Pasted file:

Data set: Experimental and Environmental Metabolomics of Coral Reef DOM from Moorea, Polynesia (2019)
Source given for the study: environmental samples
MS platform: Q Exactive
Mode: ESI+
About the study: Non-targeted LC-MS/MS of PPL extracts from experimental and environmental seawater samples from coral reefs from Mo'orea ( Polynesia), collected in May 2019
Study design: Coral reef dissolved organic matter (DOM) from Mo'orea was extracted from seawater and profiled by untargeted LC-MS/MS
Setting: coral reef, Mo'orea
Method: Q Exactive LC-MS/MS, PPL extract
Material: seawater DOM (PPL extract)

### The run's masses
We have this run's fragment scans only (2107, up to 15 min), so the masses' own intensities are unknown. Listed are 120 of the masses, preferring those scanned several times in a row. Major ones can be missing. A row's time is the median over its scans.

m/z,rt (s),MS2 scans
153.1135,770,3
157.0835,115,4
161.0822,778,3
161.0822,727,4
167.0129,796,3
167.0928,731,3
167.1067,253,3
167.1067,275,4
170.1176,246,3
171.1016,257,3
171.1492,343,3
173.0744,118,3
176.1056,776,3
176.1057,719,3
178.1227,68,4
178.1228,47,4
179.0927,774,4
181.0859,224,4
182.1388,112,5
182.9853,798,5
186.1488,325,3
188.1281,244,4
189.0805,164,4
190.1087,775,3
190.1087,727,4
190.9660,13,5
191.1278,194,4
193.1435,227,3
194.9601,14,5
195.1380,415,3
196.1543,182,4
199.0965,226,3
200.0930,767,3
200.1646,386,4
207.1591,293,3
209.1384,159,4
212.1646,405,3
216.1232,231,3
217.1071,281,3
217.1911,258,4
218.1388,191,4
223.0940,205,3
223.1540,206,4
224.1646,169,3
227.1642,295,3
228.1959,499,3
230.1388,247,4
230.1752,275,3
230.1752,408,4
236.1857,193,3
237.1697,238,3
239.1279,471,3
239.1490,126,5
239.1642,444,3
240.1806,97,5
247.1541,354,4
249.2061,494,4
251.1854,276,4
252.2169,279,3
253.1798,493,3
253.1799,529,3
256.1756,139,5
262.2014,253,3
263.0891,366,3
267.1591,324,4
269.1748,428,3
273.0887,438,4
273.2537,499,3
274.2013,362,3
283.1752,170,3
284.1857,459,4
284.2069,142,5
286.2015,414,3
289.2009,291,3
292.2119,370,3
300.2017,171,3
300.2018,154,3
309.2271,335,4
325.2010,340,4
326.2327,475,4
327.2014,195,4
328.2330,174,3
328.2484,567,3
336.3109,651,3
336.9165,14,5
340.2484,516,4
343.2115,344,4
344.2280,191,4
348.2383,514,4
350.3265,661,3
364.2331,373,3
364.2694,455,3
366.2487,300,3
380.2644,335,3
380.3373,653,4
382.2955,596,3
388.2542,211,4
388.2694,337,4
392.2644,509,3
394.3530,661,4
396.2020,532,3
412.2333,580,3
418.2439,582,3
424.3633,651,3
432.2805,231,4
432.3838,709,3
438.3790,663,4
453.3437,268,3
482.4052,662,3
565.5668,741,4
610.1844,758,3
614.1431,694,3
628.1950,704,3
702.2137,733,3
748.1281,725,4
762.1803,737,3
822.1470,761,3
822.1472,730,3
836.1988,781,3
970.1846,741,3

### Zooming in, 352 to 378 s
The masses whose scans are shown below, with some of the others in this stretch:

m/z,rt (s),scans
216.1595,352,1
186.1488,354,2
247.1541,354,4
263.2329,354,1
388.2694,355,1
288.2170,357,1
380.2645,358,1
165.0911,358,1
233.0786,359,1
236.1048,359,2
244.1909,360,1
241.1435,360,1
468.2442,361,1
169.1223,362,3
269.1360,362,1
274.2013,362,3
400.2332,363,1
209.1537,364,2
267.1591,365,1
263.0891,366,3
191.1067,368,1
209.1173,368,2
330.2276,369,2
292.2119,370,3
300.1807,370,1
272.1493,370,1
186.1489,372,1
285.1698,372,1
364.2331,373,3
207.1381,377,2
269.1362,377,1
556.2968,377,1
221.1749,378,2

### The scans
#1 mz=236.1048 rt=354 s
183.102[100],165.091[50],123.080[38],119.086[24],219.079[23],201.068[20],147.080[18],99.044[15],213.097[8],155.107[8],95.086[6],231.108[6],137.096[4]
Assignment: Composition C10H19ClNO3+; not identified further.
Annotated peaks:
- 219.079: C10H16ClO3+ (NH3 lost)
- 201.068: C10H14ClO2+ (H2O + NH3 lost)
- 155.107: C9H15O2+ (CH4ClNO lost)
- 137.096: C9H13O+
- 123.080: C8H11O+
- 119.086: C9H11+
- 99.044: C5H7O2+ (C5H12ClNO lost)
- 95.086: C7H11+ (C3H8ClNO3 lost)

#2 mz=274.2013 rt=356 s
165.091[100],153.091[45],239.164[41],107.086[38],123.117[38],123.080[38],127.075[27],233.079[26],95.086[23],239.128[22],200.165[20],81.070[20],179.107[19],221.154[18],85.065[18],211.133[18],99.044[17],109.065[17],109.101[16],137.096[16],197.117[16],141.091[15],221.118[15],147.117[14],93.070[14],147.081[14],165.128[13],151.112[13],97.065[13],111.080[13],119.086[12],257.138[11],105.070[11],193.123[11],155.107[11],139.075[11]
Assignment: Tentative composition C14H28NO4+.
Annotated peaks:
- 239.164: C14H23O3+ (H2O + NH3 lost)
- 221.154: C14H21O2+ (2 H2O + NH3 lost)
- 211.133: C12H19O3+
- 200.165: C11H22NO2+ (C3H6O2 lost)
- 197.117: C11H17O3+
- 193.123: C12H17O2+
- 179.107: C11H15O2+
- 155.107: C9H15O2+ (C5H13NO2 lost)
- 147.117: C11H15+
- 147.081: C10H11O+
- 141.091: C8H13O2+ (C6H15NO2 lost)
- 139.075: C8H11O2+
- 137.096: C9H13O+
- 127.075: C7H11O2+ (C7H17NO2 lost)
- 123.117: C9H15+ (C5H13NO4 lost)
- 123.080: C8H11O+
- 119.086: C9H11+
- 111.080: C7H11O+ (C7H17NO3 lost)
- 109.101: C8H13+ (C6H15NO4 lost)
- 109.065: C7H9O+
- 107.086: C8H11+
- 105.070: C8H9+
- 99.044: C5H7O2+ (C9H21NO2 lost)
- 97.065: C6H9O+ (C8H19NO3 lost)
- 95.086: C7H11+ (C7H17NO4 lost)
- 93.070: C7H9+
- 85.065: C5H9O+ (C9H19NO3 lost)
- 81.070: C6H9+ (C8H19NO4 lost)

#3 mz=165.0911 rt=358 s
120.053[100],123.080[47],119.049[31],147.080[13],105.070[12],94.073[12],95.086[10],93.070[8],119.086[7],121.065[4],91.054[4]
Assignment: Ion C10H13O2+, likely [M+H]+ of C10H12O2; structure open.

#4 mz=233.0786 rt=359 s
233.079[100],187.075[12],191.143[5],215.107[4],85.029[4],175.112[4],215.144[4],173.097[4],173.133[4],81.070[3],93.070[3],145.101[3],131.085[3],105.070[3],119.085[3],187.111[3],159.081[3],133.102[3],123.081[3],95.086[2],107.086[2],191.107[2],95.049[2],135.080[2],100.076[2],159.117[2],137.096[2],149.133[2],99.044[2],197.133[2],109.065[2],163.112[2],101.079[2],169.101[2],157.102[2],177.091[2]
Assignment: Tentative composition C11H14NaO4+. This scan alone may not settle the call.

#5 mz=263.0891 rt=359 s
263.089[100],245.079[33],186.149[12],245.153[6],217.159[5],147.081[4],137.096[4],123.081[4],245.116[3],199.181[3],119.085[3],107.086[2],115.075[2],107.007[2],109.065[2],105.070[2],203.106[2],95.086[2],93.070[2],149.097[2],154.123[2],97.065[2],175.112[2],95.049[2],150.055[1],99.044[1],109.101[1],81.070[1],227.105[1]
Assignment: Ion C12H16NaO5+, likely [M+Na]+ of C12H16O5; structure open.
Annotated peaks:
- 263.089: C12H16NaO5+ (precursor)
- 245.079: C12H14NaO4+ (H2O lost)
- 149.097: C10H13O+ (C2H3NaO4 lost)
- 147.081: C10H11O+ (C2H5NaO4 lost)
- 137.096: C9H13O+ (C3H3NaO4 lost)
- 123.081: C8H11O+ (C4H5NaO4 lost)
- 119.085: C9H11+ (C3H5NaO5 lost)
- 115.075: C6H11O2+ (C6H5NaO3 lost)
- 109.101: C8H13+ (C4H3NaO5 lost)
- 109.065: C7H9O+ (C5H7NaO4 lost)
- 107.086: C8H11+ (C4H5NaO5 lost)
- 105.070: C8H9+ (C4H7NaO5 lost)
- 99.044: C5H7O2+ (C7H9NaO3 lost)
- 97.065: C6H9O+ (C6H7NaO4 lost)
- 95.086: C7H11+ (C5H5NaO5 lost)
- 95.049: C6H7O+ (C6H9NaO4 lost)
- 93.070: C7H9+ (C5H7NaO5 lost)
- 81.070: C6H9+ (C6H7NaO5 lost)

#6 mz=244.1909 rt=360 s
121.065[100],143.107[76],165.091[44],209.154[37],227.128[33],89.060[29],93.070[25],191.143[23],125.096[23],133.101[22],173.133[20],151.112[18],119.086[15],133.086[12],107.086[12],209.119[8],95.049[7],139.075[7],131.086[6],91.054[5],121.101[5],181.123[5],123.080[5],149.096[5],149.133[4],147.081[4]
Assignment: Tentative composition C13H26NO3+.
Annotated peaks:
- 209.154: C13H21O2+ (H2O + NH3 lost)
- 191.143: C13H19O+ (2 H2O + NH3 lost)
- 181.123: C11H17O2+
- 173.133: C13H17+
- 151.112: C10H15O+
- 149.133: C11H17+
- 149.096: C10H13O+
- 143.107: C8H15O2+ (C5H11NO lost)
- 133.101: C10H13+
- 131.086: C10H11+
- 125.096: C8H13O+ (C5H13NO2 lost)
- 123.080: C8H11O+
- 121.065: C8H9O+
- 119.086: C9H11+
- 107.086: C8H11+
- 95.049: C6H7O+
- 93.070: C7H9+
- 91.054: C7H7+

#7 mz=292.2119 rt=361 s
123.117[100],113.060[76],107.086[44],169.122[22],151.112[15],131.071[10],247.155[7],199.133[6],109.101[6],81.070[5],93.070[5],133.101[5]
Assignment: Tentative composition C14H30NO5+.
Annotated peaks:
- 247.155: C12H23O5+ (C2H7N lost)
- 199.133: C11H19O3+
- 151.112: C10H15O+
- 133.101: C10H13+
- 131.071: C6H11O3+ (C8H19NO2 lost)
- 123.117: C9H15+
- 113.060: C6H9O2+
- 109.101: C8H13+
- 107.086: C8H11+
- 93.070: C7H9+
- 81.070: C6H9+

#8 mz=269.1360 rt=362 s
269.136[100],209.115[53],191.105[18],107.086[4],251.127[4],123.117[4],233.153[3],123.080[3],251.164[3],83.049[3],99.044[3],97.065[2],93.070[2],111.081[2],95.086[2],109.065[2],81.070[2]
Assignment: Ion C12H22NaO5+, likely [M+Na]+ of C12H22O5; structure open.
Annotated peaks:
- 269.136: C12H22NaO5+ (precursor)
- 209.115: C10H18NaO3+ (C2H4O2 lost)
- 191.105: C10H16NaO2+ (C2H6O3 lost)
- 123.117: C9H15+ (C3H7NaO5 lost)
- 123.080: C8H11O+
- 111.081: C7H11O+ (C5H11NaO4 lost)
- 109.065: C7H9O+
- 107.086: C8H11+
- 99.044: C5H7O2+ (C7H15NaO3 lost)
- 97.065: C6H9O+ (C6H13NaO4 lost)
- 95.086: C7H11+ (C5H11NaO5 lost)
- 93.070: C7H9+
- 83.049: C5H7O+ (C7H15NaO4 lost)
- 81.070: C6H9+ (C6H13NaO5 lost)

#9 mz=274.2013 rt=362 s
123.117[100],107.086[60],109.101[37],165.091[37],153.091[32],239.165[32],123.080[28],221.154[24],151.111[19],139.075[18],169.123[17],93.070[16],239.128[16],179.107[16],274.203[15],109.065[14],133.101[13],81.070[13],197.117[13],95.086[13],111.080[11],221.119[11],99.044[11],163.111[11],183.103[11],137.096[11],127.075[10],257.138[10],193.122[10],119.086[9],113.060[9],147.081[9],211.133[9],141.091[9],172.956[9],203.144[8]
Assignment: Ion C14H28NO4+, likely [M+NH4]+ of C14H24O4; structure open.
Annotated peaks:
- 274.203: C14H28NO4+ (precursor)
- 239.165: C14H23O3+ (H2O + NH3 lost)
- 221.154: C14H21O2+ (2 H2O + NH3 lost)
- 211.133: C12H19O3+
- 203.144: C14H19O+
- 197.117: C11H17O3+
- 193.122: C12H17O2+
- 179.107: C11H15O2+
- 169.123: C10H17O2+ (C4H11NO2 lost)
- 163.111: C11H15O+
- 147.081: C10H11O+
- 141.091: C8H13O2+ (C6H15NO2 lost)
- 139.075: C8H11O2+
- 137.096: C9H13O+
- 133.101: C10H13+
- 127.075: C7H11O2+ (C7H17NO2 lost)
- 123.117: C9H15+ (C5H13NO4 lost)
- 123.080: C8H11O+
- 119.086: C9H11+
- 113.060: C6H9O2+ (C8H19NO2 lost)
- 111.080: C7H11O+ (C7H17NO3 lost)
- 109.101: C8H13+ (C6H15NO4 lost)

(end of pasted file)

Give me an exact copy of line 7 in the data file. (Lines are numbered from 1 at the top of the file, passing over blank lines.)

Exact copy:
Setting: coral reef, Mo'orea